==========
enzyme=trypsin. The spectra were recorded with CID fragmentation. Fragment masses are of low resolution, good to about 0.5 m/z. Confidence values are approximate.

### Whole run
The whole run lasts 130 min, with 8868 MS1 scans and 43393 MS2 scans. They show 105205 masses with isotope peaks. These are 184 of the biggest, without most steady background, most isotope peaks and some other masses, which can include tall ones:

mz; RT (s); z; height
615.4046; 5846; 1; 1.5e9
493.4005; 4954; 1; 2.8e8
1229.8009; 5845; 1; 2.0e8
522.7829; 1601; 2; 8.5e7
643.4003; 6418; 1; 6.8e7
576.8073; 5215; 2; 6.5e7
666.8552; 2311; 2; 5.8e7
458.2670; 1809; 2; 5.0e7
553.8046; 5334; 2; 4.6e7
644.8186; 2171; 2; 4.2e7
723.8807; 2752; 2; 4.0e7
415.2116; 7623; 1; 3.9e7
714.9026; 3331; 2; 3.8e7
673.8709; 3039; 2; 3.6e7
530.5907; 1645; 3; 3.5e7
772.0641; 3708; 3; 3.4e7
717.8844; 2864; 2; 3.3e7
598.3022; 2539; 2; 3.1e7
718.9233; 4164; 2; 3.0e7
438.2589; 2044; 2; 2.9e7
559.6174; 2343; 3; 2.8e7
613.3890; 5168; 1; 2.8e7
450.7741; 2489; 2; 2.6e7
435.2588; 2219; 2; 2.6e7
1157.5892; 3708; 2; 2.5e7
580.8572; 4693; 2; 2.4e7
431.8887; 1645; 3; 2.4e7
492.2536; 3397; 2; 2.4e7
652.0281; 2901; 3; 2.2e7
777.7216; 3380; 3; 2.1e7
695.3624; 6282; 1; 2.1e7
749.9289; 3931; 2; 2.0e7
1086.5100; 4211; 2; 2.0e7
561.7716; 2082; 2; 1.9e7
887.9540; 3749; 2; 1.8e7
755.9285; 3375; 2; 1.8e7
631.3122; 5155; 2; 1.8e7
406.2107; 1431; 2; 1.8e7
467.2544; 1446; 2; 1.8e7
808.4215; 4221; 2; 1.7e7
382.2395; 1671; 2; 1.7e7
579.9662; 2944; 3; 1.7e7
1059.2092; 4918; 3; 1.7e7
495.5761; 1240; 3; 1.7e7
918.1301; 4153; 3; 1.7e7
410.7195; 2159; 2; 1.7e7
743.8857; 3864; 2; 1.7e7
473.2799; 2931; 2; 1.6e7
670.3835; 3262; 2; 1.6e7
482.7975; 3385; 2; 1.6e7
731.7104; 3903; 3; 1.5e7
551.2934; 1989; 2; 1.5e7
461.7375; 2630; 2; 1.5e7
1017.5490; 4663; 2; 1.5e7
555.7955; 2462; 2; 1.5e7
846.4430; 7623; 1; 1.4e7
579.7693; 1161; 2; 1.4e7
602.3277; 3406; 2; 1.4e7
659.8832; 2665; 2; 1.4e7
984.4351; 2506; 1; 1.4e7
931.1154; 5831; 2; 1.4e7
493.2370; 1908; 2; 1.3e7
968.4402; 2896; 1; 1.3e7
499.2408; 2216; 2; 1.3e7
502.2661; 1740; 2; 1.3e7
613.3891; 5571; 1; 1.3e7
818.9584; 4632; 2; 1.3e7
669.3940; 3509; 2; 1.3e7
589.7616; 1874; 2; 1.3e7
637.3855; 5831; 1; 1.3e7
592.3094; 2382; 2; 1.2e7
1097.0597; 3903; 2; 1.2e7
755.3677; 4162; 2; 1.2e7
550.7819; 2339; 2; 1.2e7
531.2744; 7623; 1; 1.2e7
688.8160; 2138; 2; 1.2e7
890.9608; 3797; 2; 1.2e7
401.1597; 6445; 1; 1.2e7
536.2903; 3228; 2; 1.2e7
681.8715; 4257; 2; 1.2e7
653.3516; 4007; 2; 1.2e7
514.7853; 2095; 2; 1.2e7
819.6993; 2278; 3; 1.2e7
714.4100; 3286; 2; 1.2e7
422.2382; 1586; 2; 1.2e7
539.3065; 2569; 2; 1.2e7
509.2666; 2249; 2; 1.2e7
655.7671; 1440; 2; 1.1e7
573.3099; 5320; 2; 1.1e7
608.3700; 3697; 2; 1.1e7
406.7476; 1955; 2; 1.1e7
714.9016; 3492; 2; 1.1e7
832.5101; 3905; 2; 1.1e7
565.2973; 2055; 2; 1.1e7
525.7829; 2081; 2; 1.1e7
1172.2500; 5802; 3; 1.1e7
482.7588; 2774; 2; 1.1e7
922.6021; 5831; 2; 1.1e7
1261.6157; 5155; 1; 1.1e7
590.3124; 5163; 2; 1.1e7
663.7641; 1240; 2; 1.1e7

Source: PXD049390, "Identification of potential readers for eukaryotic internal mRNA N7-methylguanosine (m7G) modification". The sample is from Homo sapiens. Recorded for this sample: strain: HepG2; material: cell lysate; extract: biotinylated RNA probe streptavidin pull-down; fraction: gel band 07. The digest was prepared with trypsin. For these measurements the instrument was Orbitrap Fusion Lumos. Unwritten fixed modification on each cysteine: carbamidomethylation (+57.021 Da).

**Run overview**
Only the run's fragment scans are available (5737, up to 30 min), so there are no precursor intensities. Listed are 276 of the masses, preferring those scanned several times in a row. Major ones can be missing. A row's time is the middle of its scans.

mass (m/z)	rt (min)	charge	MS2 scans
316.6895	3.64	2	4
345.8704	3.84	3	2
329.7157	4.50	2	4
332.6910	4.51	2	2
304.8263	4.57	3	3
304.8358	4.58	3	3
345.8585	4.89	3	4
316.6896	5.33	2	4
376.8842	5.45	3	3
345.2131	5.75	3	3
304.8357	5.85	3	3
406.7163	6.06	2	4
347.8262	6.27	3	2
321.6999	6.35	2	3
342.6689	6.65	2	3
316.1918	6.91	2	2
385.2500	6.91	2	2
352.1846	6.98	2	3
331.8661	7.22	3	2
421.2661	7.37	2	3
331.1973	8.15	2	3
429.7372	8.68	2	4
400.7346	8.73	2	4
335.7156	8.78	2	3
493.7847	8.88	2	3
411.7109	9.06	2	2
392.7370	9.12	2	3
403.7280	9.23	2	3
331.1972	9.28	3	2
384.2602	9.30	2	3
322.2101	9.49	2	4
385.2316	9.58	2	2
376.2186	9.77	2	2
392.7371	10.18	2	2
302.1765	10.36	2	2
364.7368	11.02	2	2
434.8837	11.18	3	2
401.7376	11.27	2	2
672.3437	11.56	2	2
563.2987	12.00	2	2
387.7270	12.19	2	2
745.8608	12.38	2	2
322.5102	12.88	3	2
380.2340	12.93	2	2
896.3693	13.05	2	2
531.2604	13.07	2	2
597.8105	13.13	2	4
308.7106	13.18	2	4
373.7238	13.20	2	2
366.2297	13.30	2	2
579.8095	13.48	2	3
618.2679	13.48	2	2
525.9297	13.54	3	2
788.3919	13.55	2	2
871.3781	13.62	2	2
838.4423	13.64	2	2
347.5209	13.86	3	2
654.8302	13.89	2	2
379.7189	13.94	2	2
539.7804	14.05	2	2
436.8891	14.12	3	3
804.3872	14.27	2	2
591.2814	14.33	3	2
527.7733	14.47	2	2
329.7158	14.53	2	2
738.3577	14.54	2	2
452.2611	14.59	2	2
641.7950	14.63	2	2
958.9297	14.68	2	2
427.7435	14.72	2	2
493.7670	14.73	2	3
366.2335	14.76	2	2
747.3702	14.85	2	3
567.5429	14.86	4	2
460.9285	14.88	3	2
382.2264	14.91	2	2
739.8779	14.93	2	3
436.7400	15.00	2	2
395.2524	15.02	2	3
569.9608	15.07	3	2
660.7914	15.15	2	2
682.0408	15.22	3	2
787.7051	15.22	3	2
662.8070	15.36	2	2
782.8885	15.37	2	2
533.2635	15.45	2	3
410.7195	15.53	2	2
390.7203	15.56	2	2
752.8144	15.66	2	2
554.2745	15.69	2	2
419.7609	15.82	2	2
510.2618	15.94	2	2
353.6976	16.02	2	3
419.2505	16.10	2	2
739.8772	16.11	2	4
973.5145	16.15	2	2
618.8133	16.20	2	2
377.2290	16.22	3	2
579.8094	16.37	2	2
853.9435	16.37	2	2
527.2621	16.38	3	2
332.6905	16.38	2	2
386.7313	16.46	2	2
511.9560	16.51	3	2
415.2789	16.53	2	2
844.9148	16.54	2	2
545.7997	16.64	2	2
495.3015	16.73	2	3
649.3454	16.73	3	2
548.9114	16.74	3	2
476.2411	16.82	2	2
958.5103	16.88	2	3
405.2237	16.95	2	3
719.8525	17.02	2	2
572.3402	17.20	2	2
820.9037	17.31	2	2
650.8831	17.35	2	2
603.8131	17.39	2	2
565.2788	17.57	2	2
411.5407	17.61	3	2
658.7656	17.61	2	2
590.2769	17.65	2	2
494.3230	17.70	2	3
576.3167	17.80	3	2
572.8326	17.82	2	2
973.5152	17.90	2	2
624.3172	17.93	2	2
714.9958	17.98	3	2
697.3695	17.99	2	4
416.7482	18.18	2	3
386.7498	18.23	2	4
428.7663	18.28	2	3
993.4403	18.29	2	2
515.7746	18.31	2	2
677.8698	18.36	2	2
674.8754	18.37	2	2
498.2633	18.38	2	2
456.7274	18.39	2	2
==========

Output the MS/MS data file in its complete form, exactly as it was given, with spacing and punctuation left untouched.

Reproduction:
enzyme=trypsin. The spectra were recorded with CID fragmentation. Fragment masses are of low resolution, good to about 0.5 m/z. Confidence values are approximate.

### Whole run
The whole run lasts 130 min, with 8868 MS1 scans and 43393 MS2 scans. They show 105205 masses with isotope peaks. These are 184 of the biggest, without most steady background, most isotope peaks and some other masses, which can include tall ones:

mz; RT (s); z; height
615.4046; 5846; 1; 1.5e9
493.4005; 4954; 1; 2.8e8
1229.8009; 5845; 1; 2.0e8
522.7829; 1601; 2; 8.5e7
643.4003; 6418; 1; 6.8e7
576.8073; 5215; 2; 6.5e7
666.8552; 2311; 2; 5.8e7
458.2670; 1809; 2; 5.0e7
553.8046; 5334; 2; 4.6e7
644.8186; 2171; 2; 4.2e7
723.8807; 2752; 2; 4.0e7
415.2116; 7623; 1; 3.9e7
714.9026; 3331; 2; 3.8e7
673.8709; 3039; 2; 3.6e7
530.5907; 1645; 3; 3.5e7
772.0641; 3708; 3; 3.4e7
717.8844; 2864; 2; 3.3e7
598.3022; 2539; 2; 3.1e7
718.9233; 4164; 2; 3.0e7
438.2589; 2044; 2; 2.9e7
559.6174; 2343; 3; 2.8e7
613.3890; 5168; 1; 2.8e7
450.7741; 2489; 2; 2.6e7
435.2588; 2219; 2; 2.6e7
1157.5892; 3708; 2; 2.5e7
580.8572; 4693; 2; 2.4e7
431.8887; 1645; 3; 2.4e7
492.2536; 3397; 2; 2.4e7
652.0281; 2901; 3; 2.2e7
777.7216; 3380; 3; 2.1e7
695.3624; 6282; 1; 2.1e7
749.9289; 3931; 2; 2.0e7
1086.5100; 4211; 2; 2.0e7
561.7716; 2082; 2; 1.9e7
887.9540; 3749; 2; 1.8e7
755.9285; 3375; 2; 1.8e7
631.3122; 5155; 2; 1.8e7
406.2107; 1431; 2; 1.8e7
467.2544; 1446; 2; 1.8e7
808.4215; 4221; 2; 1.7e7
382.2395; 1671; 2; 1.7e7
579.9662; 2944; 3; 1.7e7
1059.2092; 4918; 3; 1.7e7
495.5761; 1240; 3; 1.7e7
918.1301; 4153; 3; 1.7e7
410.7195; 2159; 2; 1.7e7
743.8857; 3864; 2; 1.7e7
473.2799; 2931; 2; 1.6e7
670.3835; 3262; 2; 1.6e7
482.7975; 3385; 2; 1.6e7
731.7104; 3903; 3; 1.5e7
551.2934; 1989; 2; 1.5e7
461.7375; 2630; 2; 1.5e7
1017.5490; 4663; 2; 1.5e7
555.7955; 2462; 2; 1.5e7
846.4430; 7623; 1; 1.4e7
579.7693; 1161; 2; 1.4e7
602.3277; 3406; 2; 1.4e7
659.8832; 2665; 2; 1.4e7
984.4351; 2506; 1; 1.4e7
931.1154; 5831; 2; 1.4e7
493.2370; 1908; 2; 1.3e7
968.4402; 2896; 1; 1.3e7
499.2408; 2216; 2; 1.3e7
502.2661; 1740; 2; 1.3e7
613.3891; 5571; 1; 1.3e7
818.9584; 4632; 2; 1.3e7
669.3940; 3509; 2; 1.3e7
589.7616; 1874; 2; 1.3e7
637.3855; 5831; 1; 1.3e7
592.3094; 2382; 2; 1.2e7
1097.0597; 3903; 2; 1.2e7
755.3677; 4162; 2; 1.2e7
550.7819; 2339; 2; 1.2e7
531.2744; 7623; 1; 1.2e7
688.8160; 2138; 2; 1.2e7
890.9608; 3797; 2; 1.2e7
401.1597; 6445; 1; 1.2e7
536.2903; 3228; 2; 1.2e7
681.8715; 4257; 2; 1.2e7
653.3516; 4007; 2; 1.2e7
514.7853; 2095; 2; 1.2e7
819.6993; 2278; 3; 1.2e7
714.4100; 3286; 2; 1.2e7
422.2382; 1586; 2; 1.2e7
539.3065; 2569; 2; 1.2e7
509.2666; 2249; 2; 1.2e7
655.7671; 1440; 2; 1.1e7
573.3099; 5320; 2; 1.1e7
608.3700; 3697; 2; 1.1e7
406.7476; 1955; 2; 1.1e7
714.9016; 3492; 2; 1.1e7
832.5101; 3905; 2; 1.1e7
565.2973; 2055; 2; 1.1e7
525.7829; 2081; 2; 1.1e7
1172.2500; 5802; 3; 1.1e7
482.7588; 2774; 2; 1.1e7
922.6021; 5831; 2; 1.1e7
1261.6157; 5155; 1; 1.1e7
590.3124; 5163; 2; 1.1e7
663.7641; 1240; 2; 1.1e7

Source: PXD049390, "Identification of potential readers for eukaryotic internal mRNA N7-methylguanosine (m7G) modification". The sample is from Homo sapiens. Recorded for this sample: strain: HepG2; material: cell lysate; extract: biotinylated RNA probe streptavidin pull-down; fraction: gel band 07. The digest was prepared with trypsin. For these measurements the instrument was Orbitrap Fusion Lumos. Unwritten fixed modification on each cysteine: carbamidomethylation (+57.021 Da).

**Run overview**
Only the run's fragment scans are available (5737, up to 30 min), so there are no precursor intensities. Listed are 276 of the masses, preferring those scanned several times in a row. Major ones can be missing. A row's time is the middle of its scans.

mass (m/z)	rt (min)	charge	MS2 scans
316.6895	3.64	2	4
345.8704	3.84	3	2
329.7157	4.50	2	4
332.6910	4.51	2	2
304.8263	4.57	3	3
304.8358	4.58	3	3
345.8585	4.89	3	4
316.6896	5.33	2	4
376.8842	5.45	3	3
345.2131	5.75	3	3
304.8357	5.85	3	3
406.7163	6.06	2	4
347.8262	6.27	3	2
321.6999	6.35	2	3
342.6689	6.65	2	3
316.1918	6.91	2	2
385.2500	6.91	2	2
352.1846	6.98	2	3
331.8661	7.22	3	2
421.2661	7.37	2	3
331.1973	8.15	2	3
429.7372	8.68	2	4
400.7346	8.73	2	4
335.7156	8.78	2	3
493.7847	8.88	2	3
411.7109	9.06	2	2
392.7370	9.12	2	3
403.7280	9.23	2	3
331.1972	9.28	3	2
384.2602	9.30	2	3
322.2101	9.49	2	4
385.2316	9.58	2	2
376.2186	9.77	2	2
392.7371	10.18	2	2
302.1765	10.36	2	2
364.7368	11.02	2	2
434.8837	11.18	3	2
401.7376	11.27	2	2
672.3437	11.56	2	2
563.2987	12.00	2	2
387.7270	12.19	2	2
745.8608	12.38	2	2
322.5102	12.88	3	2
380.2340	12.93	2	2
896.3693	13.05	2	2
531.2604	13.07	2	2
597.8105	13.13	2	4
308.7106	13.18	2	4
373.7238	13.20	2	2
366.2297	13.30	2	2
579.8095	13.48	2	3
618.2679	13.48	2	2
525.9297	13.54	3	2
788.3919	13.55	2	2
871.3781	13.62	2	2
838.4423	13.64	2	2
347.5209	13.86	3	2
654.8302	13.89	2	2
379.7189	13.94	2	2
539.7804	14.05	2	2
436.8891	14.12	3	3
804.3872	14.27	2	2
591.2814	14.33	3	2
527.7733	14.47	2	2
329.7158	14.53	2	2
738.3577	14.54	2	2
452.2611	14.59	2	2
641.7950	14.63	2	2
958.9297	14.68	2	2
427.7435	14.72	2	2
493.7670	14.73	2	3
366.2335	14.76	2	2
747.3702	14.85	2	3
567.5429	14.86	4	2
460.9285	14.88	3	2
382.2264	14.91	2	2
739.8779	14.93	2	3
436.7400	15.00	2	2
395.2524	15.02	2	3
569.9608	15.07	3	2
660.7914	15.15	2	2
682.0408	15.22	3	2
787.7051	15.22	3	2
662.8070	15.36	2	2
782.8885	15.37	2	2
533.2635	15.45	2	3
410.7195	15.53	2	2
390.7203	15.56	2	2
752.8144	15.66	2	2
554.2745	15.69	2	2
419.7609	15.82	2	2
510.2618	15.94	2	2
353.6976	16.02	2	3
419.2505	16.10	2	2
739.8772	16.11	2	4
973.5145	16.15	2	2
618.8133	16.20	2	2
377.2290	16.22	3	2
579.8094	16.37	2	2
853.9435	16.37	2	2
527.2621	16.38	3	2
332.6905	16.38	2	2
386.7313	16.46	2	2
511.9560	16.51	3	2
415.2789	16.53	2	2
844.9148	16.54	2	2
545.7997	16.64	2	2
495.3015	16.73	2	3
649.3454	16.73	3	2
548.9114	16.74	3	2
476.2411	16.82	2	2
958.5103	16.88	2	3
405.2237	16.95	2	3
719.8525	17.02	2	2
572.3402	17.20	2	2
820.9037	17.31	2	2
650.8831	17.35	2	2
603.8131	17.39	2	2
565.2788	17.57	2	2
411.5407	17.61	3	2
658.7656	17.61	2	2
590.2769	17.65	2	2
494.3230	17.70	2	3
576.3167	17.80	3	2
572.8326	17.82	2	2
973.5152	17.90	2	2
624.3172	17.93	2	2
714.9958	17.98	3	2
697.3695	17.99	2	4
416.7482	18.18	2	3
386.7498	18.23	2	4
428.7663	18.28	2	3
993.4403	18.29	2	2
515.7746	18.31	2	2
677.8698	18.36	2	2
674.8754	18.37	2	2
498.2633	18.38	2	2
456.7274	18.39	2	2